By Kalvin Valdillez, Tulalip News
Washington State’s one-hundredth anniversary inspired a cultural movement amongst Pacific Northwest Tribes in 1989. While planning for the State’s centennial celebration, Quinault tribal member, Emmett Oliver organized a traditional canoe pull across Elliot Bay to honor Washington’s Native American culture. The paddle influenced the tribes to continue their traditional practices by starting the annual summertime event known as Tribal Canoe Journeys.
For nearly thirty years Northwest tribes have participated in Tribal Journeys. While honoring the traditional mode of transportation, multiple tribes navigate the open waters in cedar dugout canoes and travel together from tribe to tribe until they reached their final landing destination. The tribes take turns hosting the event each year, marking their reservation the final destination. After all the canoes arrive, a weeklong celebration ensues in the form of traditional song, dance and storytelling. The Tribal Canoe Journey experience reconnects tribal members with their culture and promotes positive lifestyle choices.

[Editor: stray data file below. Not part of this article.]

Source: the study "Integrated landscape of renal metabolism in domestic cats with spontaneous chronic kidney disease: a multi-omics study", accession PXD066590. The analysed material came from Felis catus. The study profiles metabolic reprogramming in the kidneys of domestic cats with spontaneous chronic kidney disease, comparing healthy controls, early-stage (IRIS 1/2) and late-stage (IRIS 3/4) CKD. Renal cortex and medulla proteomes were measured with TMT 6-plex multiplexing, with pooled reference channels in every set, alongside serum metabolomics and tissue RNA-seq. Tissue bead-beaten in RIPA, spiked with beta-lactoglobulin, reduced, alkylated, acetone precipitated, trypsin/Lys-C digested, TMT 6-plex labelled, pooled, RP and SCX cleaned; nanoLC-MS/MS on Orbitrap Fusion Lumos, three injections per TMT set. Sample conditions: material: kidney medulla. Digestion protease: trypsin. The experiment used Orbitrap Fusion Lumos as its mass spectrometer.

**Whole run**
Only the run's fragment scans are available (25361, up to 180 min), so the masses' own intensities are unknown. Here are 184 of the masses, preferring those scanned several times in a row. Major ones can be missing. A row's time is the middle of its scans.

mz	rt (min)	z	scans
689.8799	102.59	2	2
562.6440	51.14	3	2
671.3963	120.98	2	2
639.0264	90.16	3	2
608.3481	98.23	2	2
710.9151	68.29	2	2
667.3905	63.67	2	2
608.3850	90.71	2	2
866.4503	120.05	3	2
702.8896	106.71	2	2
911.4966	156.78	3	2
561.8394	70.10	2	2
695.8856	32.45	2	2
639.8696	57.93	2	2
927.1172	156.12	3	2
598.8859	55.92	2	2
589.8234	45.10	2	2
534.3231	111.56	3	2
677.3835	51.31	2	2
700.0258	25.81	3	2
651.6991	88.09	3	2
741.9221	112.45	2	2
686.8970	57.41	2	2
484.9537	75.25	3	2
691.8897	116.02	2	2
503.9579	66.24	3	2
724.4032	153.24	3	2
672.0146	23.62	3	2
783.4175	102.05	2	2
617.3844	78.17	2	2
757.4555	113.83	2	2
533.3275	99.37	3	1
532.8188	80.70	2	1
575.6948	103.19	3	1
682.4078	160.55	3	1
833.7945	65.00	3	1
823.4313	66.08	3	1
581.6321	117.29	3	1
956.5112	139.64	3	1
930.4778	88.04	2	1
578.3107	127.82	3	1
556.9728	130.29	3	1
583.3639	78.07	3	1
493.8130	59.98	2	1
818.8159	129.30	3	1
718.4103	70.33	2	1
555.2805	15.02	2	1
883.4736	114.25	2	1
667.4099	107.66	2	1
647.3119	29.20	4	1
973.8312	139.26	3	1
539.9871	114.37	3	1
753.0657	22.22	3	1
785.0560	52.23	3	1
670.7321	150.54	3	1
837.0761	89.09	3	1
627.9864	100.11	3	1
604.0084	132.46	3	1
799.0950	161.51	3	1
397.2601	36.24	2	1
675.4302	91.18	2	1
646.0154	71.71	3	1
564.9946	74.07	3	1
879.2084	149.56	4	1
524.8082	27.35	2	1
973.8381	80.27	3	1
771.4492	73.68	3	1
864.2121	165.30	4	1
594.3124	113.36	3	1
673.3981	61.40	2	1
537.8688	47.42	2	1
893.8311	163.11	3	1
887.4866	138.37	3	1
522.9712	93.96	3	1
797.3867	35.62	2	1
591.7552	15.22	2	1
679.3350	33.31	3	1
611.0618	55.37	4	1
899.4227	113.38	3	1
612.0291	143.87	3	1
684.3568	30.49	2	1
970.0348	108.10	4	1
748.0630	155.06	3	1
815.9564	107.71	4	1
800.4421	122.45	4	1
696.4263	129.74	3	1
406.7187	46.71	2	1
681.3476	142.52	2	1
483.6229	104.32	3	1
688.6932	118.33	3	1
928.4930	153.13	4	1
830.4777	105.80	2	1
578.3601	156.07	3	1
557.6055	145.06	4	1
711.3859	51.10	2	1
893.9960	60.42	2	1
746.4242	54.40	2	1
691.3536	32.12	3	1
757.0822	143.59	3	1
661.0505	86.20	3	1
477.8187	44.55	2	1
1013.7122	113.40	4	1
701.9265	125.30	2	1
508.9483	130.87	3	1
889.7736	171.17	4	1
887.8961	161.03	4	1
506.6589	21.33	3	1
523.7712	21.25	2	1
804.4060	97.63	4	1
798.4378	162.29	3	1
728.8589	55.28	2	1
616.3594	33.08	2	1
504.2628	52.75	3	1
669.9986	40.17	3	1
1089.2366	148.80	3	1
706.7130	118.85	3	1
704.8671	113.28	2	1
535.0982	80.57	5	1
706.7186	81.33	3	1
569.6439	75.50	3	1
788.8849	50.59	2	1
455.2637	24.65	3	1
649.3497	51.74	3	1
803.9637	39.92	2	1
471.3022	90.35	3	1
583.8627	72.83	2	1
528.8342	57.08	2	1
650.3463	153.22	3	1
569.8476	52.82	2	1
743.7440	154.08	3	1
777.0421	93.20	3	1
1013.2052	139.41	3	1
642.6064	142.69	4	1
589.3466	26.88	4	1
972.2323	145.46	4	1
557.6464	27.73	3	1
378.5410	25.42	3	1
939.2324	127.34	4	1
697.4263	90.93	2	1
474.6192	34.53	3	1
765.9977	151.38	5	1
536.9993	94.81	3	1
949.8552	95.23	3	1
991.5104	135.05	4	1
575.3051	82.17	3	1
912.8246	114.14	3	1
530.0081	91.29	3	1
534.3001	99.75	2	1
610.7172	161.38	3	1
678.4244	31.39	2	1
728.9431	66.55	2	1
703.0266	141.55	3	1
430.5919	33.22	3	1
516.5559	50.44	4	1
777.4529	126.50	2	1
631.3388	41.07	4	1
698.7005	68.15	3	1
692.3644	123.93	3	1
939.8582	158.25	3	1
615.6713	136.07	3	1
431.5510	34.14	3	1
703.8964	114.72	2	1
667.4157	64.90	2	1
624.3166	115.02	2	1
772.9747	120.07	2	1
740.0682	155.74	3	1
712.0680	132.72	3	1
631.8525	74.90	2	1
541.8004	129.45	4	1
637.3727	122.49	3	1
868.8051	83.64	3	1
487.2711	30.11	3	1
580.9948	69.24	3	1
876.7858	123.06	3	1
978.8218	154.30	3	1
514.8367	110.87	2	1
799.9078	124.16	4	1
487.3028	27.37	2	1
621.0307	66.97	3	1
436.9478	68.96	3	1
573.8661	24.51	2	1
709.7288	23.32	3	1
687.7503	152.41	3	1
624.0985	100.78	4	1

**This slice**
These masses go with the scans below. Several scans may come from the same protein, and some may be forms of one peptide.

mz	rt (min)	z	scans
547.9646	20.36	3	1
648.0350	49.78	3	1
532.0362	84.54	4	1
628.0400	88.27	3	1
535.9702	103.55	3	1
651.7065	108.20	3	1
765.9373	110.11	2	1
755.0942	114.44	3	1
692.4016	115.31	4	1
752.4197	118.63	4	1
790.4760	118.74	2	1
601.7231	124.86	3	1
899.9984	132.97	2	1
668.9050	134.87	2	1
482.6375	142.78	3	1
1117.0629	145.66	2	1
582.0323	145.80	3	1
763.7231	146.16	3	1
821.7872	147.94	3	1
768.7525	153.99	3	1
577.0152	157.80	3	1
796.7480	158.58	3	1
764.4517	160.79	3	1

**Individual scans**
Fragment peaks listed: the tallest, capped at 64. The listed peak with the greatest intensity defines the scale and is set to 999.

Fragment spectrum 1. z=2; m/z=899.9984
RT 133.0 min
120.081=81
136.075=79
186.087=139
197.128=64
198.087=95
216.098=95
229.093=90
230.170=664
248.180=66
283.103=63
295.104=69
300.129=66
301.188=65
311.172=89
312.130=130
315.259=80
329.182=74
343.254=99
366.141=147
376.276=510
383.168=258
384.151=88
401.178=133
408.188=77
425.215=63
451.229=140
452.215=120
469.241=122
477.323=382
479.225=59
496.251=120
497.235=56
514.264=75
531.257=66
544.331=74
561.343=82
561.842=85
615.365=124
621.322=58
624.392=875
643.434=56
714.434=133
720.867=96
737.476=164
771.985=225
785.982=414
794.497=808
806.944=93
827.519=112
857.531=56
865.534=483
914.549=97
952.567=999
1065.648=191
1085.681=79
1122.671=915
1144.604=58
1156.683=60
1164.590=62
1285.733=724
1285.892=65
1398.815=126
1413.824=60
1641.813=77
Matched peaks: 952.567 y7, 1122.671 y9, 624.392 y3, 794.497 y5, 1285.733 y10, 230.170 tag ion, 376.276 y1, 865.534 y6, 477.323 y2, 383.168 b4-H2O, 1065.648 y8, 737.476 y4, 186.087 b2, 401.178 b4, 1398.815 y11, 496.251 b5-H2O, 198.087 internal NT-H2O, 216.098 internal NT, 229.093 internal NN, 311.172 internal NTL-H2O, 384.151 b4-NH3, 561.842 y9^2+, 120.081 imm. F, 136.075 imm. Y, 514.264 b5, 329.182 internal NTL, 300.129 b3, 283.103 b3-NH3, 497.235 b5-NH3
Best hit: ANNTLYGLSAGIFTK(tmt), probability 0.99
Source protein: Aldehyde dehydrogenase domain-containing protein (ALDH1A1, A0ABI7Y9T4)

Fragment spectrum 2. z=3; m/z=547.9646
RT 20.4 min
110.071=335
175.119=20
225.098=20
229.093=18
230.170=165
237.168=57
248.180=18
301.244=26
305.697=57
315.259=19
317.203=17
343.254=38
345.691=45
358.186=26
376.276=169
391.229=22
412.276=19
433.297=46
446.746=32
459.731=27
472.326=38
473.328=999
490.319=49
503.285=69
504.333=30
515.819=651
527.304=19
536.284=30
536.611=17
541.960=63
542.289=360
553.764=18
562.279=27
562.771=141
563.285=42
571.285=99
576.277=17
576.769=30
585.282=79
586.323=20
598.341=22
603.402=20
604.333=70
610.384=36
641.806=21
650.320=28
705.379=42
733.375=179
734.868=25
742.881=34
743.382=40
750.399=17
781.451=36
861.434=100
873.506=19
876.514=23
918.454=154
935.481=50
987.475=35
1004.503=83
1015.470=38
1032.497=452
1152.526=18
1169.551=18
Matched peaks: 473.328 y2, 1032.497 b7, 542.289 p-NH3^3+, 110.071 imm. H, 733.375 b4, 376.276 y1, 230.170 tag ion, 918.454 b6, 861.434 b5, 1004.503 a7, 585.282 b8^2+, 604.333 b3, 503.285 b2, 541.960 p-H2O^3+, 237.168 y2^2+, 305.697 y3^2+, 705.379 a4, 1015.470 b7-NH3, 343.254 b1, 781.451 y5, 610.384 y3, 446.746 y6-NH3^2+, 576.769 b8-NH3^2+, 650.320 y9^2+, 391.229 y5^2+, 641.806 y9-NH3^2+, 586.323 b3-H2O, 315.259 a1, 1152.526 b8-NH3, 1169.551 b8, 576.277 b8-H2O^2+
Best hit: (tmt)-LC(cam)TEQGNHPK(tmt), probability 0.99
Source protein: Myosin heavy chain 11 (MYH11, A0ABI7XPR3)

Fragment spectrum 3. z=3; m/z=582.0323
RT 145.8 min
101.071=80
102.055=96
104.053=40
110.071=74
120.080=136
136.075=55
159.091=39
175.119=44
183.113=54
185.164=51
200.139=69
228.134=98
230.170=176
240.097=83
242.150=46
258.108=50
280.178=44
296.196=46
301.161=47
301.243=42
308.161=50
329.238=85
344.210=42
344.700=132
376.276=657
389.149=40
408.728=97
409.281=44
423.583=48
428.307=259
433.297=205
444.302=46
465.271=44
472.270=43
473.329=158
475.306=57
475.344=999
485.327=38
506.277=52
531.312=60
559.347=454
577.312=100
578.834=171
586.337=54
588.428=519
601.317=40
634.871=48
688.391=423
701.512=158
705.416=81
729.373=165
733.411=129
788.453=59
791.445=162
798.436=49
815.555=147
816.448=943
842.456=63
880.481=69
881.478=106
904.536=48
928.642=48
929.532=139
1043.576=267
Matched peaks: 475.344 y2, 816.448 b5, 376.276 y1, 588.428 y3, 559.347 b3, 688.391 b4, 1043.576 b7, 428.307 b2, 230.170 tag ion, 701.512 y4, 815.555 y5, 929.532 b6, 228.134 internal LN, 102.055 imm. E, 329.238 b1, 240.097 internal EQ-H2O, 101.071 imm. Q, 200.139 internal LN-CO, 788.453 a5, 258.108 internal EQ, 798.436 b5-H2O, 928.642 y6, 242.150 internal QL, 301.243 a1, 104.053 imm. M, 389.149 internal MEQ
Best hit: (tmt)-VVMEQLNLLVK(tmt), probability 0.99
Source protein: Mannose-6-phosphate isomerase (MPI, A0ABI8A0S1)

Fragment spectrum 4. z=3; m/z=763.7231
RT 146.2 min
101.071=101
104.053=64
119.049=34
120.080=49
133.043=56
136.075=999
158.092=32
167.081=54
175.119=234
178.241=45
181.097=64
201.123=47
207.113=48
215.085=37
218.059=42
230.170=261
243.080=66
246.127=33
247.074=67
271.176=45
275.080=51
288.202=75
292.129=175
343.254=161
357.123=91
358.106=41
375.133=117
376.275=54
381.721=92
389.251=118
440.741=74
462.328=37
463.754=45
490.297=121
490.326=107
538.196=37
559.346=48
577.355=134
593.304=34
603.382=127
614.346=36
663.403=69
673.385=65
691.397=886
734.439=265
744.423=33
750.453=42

This year, the We Wai Kai Nation along with the Wei Wai Kum Nation are hosting Canoe Journey in Campbell River, BC. En route to the final landing destination, several Canoe Families entered the waters of Tulalip Bay on the evening of July 21, including Muckleshoot and Lummi. Tulalip Canoe Families also joined in on the ceremonial canoe landing, pulling alongside their guests. Once the Canoe Families were granted permission ashore, they enjoyed a meal before celebrating a night of culture during protocol at the Don Hatch Youth Center.
The Canoe Families, now traveling with Tulalip, continued their journey to Campbell River, departing from Tulalip Bay in the early morning of July 22. The canoes are expected to reach Campbell River by August 5, and festivities will continue through August 10.